The whole fabrication process of Christian religious Concepts is simply Greek in its origins and methods. As noted, all of the Mediterranean world and the Middle East had been under the deep influence of Greek philosophical teaching, methods and culture for centuries before the first New Testament book was written. Even the Old Testament itself had been rewritten in Greek (the Septuagint) because it was a language most Jews spoke—like nearly everyone else in that day and place.

This Concept-building process, at least in its early stages, may not even have been an intrinsically bad thing. In humble hands such Concepts could help to share God’s love with others.

One might even say that this is just what Paul did in taking the Gospel to the Gentiles. He “contextualized” the God of Israel into concepts that his hearers would understand, so that they might accept the invitation of forgiveness and salvation, the covenant that Jesus shared and embodied.

However, the key point is that much of early Christian writing and debate—as well as the establishment of the Church after Constantine, the complete integration of the Church into the Roman Empire’s political structures, the energetic establishment of Doctrine and Creed, Rituals, Practices, forms of Worship, Polity, Hermeneutical methods, the development of Systematic Theology, and then the division of the Church into countless denominations (tens of thousands at this point)—all owe their foundations to Greek philosophical methods and culture.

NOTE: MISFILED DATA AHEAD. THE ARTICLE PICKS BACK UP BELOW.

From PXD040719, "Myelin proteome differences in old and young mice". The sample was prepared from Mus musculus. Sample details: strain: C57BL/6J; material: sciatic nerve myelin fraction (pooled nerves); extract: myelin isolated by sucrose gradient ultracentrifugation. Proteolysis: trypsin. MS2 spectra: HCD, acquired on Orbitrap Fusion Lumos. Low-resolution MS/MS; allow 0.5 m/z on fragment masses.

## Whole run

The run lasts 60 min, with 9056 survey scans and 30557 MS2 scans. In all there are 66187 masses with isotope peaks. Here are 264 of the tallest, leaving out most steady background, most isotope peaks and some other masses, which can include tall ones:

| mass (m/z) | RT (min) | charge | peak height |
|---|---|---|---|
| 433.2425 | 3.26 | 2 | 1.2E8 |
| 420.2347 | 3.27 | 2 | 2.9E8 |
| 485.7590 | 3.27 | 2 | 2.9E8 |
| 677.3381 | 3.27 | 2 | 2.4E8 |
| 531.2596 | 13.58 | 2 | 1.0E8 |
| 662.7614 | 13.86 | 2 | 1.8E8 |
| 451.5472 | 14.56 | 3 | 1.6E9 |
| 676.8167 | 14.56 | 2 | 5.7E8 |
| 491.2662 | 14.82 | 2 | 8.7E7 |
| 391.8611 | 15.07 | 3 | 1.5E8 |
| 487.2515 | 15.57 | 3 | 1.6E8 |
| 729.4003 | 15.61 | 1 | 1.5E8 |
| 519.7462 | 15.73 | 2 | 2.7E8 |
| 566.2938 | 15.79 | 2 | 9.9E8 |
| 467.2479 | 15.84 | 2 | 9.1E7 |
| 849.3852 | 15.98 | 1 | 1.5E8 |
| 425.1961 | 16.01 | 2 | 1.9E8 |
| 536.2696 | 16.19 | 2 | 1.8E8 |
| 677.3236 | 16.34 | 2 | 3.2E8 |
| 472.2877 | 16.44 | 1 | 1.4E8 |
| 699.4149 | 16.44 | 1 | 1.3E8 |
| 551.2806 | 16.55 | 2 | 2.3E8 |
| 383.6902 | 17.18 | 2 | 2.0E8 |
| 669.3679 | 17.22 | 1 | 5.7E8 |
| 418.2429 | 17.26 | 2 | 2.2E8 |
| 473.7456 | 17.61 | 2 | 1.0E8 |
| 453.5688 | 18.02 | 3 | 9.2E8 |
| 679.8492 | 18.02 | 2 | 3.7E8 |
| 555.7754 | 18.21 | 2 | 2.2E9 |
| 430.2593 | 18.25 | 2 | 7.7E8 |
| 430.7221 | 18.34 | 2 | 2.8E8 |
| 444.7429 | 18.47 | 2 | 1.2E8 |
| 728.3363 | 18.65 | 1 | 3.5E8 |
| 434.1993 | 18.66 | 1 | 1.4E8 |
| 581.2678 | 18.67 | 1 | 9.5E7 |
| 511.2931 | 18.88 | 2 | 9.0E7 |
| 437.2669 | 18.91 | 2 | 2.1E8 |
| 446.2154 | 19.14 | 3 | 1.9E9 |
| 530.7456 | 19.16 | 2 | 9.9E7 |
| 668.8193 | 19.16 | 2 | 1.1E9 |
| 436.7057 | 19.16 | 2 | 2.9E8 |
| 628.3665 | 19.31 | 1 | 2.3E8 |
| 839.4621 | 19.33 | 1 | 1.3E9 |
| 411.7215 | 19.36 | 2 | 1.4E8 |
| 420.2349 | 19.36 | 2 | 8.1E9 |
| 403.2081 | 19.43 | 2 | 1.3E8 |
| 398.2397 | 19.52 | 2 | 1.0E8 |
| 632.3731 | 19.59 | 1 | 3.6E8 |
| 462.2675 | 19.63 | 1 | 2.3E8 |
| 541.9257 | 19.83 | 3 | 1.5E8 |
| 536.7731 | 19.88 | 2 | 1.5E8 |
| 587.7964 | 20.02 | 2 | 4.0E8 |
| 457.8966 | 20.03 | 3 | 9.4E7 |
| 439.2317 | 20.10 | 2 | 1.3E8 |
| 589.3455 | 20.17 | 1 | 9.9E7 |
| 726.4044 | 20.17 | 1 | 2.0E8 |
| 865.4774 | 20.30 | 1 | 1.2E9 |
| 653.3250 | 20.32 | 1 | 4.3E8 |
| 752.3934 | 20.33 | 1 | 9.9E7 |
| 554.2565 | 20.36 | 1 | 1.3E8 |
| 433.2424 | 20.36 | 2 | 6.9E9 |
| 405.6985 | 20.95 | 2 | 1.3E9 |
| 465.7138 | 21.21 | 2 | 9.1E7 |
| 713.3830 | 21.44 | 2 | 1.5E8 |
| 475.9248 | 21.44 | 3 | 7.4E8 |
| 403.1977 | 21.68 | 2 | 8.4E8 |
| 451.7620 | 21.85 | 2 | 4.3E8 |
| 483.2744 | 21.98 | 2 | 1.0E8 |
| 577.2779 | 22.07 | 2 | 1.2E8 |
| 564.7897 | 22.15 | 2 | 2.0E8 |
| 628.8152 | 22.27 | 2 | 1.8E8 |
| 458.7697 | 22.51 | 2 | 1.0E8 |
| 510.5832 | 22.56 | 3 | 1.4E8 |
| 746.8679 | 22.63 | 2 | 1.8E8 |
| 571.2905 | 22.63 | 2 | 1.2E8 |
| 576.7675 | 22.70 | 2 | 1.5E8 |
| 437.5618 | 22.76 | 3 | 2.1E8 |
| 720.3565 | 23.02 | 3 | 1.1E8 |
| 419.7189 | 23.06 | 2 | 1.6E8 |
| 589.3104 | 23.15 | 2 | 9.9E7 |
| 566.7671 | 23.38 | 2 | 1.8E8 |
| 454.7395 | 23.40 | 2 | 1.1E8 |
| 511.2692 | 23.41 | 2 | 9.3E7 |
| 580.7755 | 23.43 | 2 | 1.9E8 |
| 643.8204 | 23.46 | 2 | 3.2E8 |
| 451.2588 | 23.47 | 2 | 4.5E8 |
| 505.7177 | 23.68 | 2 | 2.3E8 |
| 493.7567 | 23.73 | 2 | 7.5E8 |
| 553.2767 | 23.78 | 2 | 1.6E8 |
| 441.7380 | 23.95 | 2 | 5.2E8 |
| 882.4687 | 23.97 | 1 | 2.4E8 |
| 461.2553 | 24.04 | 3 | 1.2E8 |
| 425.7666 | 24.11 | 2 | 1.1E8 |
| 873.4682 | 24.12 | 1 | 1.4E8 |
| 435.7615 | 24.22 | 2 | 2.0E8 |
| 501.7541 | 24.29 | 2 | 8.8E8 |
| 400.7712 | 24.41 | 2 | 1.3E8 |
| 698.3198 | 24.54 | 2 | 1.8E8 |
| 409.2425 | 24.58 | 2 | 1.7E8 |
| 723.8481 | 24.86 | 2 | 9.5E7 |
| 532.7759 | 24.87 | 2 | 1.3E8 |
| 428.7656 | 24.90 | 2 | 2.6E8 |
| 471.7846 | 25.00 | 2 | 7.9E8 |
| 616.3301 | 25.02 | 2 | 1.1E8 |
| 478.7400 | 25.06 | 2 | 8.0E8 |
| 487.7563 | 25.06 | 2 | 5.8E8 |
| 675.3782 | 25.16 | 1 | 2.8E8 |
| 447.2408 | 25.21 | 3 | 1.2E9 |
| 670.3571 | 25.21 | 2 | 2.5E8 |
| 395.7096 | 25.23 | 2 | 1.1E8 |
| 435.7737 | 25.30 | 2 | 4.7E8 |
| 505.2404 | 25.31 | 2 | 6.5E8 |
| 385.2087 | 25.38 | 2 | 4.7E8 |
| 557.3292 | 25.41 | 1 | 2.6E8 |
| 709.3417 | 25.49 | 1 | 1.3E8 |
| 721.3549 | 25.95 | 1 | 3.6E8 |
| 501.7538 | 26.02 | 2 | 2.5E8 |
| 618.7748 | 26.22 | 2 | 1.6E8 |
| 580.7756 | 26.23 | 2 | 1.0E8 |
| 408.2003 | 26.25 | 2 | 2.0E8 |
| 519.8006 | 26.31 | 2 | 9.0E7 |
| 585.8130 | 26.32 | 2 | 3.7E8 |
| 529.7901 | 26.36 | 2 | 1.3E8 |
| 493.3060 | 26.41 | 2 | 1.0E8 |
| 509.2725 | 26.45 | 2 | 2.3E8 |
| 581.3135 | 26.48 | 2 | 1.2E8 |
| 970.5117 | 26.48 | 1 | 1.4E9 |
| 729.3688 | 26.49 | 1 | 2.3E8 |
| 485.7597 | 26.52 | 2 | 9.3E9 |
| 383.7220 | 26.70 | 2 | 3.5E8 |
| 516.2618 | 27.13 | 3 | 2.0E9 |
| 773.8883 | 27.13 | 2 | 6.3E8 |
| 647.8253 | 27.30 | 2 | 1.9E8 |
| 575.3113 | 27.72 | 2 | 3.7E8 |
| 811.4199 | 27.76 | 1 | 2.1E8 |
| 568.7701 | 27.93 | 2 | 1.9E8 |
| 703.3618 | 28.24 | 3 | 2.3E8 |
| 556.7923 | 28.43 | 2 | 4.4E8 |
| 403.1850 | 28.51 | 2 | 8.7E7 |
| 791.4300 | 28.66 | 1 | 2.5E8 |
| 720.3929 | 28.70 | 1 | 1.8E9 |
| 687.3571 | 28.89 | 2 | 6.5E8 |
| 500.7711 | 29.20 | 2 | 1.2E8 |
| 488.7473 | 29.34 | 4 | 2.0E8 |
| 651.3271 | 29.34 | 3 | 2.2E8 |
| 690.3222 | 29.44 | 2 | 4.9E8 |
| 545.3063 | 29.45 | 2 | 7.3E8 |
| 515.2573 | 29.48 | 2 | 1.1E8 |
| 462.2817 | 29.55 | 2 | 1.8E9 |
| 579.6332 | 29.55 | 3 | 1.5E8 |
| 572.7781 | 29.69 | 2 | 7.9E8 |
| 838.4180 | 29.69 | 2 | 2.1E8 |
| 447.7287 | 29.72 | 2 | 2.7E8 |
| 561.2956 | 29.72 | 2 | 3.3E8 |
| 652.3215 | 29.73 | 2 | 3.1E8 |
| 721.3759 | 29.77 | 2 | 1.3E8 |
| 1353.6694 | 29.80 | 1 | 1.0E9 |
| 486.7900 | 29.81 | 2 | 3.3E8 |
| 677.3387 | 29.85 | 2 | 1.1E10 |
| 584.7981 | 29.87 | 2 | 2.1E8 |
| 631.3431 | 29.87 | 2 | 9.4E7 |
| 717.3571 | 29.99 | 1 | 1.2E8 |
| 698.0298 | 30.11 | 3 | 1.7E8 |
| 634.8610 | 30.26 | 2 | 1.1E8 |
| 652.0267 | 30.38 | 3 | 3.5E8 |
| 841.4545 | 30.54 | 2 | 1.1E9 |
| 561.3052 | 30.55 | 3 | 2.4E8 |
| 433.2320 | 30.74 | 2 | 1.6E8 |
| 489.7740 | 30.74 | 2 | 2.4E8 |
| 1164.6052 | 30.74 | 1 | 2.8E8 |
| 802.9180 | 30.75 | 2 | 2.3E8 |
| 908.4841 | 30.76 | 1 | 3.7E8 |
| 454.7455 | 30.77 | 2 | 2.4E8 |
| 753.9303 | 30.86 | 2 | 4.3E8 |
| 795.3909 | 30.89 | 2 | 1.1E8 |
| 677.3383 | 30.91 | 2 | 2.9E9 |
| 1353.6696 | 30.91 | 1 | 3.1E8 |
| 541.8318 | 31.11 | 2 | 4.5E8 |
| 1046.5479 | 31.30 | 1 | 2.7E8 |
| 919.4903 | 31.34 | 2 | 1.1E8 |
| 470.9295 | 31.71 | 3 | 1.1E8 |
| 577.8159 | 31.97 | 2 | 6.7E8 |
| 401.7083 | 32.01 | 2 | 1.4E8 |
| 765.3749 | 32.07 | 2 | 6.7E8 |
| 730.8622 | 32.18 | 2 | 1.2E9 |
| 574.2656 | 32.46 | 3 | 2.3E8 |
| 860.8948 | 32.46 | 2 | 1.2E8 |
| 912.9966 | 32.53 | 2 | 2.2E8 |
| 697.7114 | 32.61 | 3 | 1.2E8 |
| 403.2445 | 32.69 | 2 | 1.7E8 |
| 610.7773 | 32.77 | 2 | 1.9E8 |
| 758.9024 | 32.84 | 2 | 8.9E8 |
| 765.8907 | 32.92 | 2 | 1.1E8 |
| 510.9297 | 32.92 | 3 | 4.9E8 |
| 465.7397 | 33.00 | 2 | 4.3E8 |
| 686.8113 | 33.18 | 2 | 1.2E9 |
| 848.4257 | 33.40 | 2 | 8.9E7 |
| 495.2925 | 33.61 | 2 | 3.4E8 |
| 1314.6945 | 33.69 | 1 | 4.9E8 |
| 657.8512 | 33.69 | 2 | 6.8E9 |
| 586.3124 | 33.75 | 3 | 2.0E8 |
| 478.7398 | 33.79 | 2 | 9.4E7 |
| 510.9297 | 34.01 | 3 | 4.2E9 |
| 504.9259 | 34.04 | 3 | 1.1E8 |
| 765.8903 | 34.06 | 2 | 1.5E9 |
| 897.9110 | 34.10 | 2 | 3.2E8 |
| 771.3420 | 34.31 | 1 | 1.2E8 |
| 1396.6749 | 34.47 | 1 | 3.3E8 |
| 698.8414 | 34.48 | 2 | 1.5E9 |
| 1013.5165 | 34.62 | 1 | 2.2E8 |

These produced Concepts about God and man, and these Concepts multiplied and gained independent recognition and authority. They were about God, and about Scripture (the Story of Life with God: both Old and New Testament), and they contained vocabulary from Scripture (as well as Greek philosophy), but they were neither God nor Scripture. They were Concepts.

The Church was steeped in things Greek even from its first moment, because the culture of the Middle East had already been Greek for more than three centuries. As the Church matured, this influence of Greek philosophical methods—of thinking, analyzing, categorizing and describing—only deepened. In the centuries after Jesus, it changed the Church from a Greek-influenced Jewish movement in and about Judea, to a largely Greek-culture religious institution throughout the Mediterranean, with a Roman governmental structure and Roman norms of authority and hierarchy.